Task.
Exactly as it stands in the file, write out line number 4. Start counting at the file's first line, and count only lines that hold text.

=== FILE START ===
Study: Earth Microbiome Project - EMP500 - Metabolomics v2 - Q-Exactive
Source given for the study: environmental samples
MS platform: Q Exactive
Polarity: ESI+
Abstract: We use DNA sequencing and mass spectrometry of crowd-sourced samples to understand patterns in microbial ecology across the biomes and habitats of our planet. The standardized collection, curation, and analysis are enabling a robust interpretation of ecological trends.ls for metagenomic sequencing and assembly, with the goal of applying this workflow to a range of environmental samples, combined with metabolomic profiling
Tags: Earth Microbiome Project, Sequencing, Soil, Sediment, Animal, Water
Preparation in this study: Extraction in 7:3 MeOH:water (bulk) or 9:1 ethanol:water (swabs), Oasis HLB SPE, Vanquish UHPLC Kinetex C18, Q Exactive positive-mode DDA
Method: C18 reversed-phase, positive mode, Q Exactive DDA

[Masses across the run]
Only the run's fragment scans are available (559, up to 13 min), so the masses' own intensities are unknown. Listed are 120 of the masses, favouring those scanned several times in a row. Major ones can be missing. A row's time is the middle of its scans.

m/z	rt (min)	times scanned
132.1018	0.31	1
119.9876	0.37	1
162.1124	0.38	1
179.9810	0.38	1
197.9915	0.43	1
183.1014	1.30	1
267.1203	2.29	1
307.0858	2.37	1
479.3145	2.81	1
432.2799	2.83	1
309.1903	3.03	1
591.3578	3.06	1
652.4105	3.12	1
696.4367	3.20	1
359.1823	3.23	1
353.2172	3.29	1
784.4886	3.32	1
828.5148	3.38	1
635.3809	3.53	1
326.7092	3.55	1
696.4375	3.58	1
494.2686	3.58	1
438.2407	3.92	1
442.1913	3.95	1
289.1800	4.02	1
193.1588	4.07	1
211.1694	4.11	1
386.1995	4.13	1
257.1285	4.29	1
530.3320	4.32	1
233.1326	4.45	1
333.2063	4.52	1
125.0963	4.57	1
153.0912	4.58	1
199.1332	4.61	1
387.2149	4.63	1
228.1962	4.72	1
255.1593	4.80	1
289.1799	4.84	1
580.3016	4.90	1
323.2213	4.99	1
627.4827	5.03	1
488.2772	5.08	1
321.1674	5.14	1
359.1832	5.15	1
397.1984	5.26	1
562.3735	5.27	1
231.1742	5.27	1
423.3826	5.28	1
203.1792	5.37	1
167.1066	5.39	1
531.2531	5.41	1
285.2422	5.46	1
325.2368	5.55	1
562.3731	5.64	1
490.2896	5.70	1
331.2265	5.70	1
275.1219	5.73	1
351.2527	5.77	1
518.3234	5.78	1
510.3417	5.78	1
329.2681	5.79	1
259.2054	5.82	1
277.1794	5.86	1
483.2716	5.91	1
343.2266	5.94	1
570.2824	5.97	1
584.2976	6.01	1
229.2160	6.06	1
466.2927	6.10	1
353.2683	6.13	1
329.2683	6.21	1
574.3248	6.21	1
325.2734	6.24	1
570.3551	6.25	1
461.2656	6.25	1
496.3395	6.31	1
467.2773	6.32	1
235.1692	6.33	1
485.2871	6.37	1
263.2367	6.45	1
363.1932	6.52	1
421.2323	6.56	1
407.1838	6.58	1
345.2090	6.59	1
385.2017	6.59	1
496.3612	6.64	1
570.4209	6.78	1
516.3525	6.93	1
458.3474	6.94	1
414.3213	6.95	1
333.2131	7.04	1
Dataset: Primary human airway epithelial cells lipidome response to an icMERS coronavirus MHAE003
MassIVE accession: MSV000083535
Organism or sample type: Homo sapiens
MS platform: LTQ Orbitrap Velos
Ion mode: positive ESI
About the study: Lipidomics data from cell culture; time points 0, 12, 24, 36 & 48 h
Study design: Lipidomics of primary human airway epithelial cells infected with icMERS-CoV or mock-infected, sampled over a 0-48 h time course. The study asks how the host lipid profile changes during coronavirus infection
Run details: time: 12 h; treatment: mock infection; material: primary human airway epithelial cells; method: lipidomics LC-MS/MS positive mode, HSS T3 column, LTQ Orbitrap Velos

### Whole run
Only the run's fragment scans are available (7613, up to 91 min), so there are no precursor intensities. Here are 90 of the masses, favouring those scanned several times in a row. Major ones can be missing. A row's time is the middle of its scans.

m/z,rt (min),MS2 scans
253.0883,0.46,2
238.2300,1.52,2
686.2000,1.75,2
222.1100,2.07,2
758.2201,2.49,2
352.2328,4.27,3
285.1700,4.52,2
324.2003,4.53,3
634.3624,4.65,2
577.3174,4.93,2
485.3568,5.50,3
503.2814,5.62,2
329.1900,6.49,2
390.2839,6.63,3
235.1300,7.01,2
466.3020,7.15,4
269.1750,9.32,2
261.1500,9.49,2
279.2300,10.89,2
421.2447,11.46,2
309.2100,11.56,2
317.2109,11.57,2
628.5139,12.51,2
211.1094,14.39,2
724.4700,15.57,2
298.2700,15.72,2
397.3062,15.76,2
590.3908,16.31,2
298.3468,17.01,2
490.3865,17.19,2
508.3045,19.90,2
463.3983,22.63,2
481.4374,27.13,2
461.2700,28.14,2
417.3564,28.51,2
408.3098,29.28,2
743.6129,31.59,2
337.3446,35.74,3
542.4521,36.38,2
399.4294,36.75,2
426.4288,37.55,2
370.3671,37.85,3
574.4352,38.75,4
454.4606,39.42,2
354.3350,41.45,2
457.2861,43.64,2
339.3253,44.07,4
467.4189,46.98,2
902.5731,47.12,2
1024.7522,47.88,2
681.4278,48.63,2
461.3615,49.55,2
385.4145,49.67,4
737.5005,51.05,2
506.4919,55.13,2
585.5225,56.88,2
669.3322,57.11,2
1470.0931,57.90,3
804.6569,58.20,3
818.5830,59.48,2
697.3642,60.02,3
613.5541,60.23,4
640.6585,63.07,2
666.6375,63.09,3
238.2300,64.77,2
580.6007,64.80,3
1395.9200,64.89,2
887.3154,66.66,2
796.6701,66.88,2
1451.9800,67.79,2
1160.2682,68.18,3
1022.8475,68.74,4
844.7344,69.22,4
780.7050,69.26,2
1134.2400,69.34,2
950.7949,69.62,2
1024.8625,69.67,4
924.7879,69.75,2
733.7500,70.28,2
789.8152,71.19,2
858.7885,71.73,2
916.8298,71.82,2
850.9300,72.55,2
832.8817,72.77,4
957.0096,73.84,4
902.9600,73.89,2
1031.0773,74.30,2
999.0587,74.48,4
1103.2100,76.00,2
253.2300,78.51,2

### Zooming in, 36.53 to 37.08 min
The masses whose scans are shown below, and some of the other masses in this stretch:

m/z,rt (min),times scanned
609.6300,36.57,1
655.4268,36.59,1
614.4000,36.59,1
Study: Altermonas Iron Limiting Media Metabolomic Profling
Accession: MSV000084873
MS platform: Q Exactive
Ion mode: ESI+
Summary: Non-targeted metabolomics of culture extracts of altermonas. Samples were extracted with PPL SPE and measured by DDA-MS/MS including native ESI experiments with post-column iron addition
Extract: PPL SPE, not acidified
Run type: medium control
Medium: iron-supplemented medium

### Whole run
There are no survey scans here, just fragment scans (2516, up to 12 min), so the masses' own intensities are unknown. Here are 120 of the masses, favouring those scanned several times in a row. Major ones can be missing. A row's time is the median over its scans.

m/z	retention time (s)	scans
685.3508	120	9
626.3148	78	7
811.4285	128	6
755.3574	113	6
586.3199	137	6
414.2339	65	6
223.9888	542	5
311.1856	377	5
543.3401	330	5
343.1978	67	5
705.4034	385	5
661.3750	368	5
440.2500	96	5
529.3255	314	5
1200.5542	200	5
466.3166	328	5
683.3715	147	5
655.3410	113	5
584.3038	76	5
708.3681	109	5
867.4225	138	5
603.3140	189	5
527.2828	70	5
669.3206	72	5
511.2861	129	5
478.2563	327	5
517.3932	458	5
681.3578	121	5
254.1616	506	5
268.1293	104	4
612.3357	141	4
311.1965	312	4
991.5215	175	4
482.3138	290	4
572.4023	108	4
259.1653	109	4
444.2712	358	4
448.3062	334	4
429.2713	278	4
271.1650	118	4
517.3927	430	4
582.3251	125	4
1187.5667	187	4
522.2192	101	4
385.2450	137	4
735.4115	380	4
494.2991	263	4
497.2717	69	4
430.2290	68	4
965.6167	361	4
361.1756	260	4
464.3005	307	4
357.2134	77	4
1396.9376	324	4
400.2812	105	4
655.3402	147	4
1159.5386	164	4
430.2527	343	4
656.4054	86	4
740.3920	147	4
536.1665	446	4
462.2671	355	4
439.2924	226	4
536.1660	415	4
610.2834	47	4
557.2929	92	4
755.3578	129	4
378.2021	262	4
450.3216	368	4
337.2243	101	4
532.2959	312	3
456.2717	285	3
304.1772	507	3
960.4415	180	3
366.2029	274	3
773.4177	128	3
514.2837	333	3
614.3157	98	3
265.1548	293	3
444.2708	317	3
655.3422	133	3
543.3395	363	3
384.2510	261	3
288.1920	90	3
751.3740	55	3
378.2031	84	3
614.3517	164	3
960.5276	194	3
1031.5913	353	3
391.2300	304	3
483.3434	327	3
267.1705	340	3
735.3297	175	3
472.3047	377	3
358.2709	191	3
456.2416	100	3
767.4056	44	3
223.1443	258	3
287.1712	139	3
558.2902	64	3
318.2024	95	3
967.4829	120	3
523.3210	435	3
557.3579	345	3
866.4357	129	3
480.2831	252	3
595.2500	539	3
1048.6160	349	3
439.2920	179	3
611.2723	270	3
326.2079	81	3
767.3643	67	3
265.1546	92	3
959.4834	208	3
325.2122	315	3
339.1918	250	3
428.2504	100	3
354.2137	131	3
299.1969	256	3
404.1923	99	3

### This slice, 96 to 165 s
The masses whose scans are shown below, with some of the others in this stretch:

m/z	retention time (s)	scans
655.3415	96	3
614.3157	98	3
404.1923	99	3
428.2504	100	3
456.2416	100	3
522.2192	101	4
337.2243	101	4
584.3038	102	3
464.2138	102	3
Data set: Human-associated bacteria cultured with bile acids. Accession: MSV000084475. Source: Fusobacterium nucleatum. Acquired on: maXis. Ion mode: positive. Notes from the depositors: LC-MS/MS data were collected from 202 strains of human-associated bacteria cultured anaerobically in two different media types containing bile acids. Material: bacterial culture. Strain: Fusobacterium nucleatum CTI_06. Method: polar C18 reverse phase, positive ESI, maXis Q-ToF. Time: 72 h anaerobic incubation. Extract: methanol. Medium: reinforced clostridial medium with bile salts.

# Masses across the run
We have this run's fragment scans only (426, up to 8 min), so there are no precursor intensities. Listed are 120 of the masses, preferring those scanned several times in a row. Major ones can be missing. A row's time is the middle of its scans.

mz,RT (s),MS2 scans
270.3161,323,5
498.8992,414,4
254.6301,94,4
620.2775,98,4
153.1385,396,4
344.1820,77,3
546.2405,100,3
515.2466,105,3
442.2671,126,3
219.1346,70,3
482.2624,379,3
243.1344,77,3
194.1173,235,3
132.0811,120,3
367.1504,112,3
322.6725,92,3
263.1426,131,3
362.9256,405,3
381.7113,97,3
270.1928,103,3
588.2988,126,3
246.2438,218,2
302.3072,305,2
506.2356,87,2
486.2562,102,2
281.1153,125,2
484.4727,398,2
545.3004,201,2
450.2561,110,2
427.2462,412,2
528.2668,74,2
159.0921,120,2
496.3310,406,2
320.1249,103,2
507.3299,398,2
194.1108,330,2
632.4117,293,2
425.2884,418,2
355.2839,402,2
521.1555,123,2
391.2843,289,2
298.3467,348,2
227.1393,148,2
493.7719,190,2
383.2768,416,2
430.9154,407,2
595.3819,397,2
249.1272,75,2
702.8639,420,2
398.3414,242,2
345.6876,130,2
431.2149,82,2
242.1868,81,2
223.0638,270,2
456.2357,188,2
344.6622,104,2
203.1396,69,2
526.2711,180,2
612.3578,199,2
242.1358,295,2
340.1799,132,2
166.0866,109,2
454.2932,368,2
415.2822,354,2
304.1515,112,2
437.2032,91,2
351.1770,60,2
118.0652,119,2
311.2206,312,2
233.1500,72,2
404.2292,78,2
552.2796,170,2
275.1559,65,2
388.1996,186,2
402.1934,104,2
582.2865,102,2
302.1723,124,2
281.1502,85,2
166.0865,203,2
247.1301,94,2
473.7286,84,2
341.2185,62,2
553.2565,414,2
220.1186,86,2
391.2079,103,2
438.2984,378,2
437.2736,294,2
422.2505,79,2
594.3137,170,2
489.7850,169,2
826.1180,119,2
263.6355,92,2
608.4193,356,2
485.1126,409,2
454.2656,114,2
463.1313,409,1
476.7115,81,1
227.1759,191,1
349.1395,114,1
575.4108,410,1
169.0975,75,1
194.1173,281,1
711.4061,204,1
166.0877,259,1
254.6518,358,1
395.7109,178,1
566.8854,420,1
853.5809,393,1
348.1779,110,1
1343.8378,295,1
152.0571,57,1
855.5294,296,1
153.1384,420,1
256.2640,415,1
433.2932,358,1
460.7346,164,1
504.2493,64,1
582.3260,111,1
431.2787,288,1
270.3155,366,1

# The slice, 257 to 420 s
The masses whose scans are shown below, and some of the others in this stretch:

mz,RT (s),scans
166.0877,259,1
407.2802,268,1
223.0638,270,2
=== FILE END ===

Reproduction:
Polarity: ESI+